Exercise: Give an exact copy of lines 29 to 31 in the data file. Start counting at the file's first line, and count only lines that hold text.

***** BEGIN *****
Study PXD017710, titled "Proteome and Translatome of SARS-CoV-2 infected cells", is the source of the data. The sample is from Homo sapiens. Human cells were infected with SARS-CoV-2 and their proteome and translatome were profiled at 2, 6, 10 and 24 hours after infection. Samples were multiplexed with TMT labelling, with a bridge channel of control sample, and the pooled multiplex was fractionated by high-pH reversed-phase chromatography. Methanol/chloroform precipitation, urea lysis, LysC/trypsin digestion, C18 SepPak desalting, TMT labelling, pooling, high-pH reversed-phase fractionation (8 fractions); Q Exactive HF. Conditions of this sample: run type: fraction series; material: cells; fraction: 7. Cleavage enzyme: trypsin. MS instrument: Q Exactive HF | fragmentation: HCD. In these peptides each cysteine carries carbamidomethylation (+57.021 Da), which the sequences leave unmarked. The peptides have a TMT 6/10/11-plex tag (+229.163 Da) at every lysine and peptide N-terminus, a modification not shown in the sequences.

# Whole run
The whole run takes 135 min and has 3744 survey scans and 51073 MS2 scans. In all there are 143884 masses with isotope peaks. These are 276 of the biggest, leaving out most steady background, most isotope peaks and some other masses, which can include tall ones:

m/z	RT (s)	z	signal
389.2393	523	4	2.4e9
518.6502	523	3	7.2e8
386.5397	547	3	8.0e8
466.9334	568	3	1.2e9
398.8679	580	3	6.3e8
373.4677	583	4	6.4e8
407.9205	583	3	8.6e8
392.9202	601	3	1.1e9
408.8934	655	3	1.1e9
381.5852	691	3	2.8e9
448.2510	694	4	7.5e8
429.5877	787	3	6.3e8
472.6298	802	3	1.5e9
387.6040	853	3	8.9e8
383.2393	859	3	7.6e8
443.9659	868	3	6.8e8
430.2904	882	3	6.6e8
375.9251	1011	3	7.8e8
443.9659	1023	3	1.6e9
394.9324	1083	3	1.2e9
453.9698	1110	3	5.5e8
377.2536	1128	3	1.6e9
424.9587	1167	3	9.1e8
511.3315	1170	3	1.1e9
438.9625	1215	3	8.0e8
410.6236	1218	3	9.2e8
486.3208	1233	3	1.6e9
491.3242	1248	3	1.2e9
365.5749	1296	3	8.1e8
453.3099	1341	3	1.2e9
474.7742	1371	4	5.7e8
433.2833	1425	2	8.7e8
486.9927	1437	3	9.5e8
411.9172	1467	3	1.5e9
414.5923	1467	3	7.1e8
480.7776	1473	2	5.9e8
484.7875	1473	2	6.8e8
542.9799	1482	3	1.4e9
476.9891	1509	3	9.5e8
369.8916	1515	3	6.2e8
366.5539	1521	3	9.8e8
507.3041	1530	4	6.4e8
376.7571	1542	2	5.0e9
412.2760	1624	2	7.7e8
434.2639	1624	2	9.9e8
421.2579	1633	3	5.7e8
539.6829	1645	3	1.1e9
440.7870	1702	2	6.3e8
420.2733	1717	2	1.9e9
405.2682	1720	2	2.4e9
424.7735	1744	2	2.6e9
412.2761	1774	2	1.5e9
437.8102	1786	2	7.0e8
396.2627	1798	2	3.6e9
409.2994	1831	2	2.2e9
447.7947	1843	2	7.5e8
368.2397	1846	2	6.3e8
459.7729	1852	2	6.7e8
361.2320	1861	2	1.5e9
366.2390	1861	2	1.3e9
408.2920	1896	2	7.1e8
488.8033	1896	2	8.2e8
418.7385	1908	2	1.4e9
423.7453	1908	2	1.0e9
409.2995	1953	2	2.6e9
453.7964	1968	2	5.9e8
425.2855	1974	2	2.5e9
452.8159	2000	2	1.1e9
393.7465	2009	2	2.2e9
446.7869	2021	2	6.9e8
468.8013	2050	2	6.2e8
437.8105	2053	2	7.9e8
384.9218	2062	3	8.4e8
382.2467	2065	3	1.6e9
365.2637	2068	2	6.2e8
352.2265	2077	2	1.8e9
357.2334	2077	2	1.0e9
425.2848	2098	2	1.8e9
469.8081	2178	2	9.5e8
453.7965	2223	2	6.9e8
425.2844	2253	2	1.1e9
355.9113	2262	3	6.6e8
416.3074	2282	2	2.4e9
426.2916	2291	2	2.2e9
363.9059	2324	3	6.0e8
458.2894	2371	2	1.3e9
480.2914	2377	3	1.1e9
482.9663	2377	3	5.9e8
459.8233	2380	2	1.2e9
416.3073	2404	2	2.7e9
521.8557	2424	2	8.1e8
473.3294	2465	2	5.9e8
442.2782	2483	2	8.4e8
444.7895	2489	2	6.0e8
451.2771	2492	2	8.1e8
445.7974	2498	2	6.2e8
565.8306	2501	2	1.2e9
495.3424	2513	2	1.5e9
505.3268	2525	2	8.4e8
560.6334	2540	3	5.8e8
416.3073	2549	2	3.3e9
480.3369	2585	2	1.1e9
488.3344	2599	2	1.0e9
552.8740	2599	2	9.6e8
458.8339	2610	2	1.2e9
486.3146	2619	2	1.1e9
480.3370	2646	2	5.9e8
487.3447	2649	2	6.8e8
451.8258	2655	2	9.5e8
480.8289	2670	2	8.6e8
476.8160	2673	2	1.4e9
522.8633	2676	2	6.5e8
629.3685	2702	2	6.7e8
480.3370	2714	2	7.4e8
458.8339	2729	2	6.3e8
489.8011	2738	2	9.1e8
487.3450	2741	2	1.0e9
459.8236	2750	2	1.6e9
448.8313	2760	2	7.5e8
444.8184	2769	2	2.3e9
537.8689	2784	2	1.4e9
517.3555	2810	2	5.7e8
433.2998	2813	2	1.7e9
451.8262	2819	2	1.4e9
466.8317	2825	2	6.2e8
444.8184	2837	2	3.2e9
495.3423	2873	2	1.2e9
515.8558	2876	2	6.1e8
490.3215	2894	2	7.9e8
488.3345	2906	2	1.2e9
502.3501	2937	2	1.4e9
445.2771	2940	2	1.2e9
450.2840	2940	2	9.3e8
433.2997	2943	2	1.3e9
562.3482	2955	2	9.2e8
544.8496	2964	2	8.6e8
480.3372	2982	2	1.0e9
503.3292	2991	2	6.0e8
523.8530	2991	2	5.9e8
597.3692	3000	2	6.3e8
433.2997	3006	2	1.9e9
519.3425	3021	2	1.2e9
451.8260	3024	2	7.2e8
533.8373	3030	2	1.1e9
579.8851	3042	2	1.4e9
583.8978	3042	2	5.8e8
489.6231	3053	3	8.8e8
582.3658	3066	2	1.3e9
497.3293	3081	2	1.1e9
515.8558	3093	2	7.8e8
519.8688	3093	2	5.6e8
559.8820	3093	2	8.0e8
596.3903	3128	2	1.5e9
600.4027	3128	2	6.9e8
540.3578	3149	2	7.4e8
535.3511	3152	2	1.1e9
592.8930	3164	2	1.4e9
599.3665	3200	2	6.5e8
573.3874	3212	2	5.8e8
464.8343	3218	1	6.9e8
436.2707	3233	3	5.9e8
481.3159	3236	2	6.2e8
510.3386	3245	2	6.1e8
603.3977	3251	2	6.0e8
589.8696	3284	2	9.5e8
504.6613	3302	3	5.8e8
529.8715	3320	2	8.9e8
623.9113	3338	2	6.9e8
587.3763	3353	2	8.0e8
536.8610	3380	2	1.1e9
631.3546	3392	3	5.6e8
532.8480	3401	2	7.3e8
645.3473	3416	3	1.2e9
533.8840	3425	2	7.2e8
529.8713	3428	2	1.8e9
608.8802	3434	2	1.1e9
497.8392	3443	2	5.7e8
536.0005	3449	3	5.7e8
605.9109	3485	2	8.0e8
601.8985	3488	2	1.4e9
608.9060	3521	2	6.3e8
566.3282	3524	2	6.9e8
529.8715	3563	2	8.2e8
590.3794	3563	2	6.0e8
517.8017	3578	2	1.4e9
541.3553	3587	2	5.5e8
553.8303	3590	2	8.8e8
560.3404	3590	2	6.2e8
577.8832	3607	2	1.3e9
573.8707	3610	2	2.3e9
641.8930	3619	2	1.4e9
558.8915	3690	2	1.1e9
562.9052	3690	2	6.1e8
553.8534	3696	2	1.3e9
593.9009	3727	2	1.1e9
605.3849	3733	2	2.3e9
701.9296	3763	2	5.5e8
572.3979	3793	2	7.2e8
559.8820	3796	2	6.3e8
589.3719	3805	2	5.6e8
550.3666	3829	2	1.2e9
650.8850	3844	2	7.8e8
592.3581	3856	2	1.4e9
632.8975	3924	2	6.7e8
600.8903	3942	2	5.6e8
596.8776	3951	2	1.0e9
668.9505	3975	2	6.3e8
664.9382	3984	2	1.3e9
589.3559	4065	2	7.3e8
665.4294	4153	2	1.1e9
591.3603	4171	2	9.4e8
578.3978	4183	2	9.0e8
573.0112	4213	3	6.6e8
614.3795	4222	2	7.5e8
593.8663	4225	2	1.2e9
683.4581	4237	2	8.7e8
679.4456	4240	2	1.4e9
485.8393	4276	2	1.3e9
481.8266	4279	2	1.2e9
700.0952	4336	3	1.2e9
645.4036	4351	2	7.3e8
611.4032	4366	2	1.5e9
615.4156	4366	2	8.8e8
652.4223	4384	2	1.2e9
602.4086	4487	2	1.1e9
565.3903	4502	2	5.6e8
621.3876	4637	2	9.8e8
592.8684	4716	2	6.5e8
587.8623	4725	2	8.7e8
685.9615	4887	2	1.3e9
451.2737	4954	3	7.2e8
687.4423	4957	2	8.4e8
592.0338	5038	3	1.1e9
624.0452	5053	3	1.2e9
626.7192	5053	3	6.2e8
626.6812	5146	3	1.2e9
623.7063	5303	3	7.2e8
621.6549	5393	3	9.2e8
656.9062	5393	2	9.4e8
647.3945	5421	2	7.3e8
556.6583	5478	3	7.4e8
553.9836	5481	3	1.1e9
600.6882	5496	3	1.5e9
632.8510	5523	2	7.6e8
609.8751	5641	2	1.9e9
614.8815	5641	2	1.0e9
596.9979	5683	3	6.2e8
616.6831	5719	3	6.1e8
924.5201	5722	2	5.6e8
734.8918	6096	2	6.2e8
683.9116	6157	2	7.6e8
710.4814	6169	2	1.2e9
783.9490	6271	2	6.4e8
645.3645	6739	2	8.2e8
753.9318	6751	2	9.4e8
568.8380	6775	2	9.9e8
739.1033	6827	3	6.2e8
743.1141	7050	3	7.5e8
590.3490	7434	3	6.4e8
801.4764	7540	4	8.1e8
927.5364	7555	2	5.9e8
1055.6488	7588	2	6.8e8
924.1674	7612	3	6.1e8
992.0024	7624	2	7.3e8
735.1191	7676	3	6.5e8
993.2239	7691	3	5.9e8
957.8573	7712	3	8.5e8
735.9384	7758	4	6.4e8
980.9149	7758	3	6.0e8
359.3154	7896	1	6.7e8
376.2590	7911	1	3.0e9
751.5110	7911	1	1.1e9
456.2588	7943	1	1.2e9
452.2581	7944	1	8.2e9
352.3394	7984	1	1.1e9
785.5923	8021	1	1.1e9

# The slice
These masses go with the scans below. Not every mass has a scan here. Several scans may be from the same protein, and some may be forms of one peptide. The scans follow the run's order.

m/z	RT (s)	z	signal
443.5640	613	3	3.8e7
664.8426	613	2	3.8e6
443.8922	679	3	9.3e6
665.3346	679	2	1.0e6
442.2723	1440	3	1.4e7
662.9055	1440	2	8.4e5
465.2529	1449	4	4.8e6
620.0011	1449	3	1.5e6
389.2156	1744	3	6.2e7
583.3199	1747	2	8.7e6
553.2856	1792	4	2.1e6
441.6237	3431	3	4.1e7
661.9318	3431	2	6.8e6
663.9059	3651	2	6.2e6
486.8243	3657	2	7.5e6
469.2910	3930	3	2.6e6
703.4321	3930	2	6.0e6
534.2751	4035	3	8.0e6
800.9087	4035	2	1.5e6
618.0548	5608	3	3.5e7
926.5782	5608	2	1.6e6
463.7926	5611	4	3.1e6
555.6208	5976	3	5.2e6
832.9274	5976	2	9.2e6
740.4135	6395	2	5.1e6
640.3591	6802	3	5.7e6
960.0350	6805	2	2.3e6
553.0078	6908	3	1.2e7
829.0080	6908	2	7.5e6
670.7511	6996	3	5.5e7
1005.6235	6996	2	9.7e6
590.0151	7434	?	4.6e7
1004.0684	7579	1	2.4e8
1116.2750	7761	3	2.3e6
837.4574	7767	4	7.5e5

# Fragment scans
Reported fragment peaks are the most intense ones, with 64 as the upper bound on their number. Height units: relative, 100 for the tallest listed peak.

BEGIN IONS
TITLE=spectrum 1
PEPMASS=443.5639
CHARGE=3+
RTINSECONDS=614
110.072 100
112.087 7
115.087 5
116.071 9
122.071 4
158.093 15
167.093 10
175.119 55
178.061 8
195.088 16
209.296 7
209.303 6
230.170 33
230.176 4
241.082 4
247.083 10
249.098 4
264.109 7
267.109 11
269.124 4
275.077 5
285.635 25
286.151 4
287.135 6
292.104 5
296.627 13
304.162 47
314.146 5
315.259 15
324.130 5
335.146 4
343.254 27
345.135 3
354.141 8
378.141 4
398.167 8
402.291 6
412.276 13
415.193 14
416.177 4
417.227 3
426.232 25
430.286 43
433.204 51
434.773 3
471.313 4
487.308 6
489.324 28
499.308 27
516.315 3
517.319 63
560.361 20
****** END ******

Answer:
438.9625	1215	3	8.0e8
410.6236	1218	3	9.2e8
486.3208	1233	3	1.6e9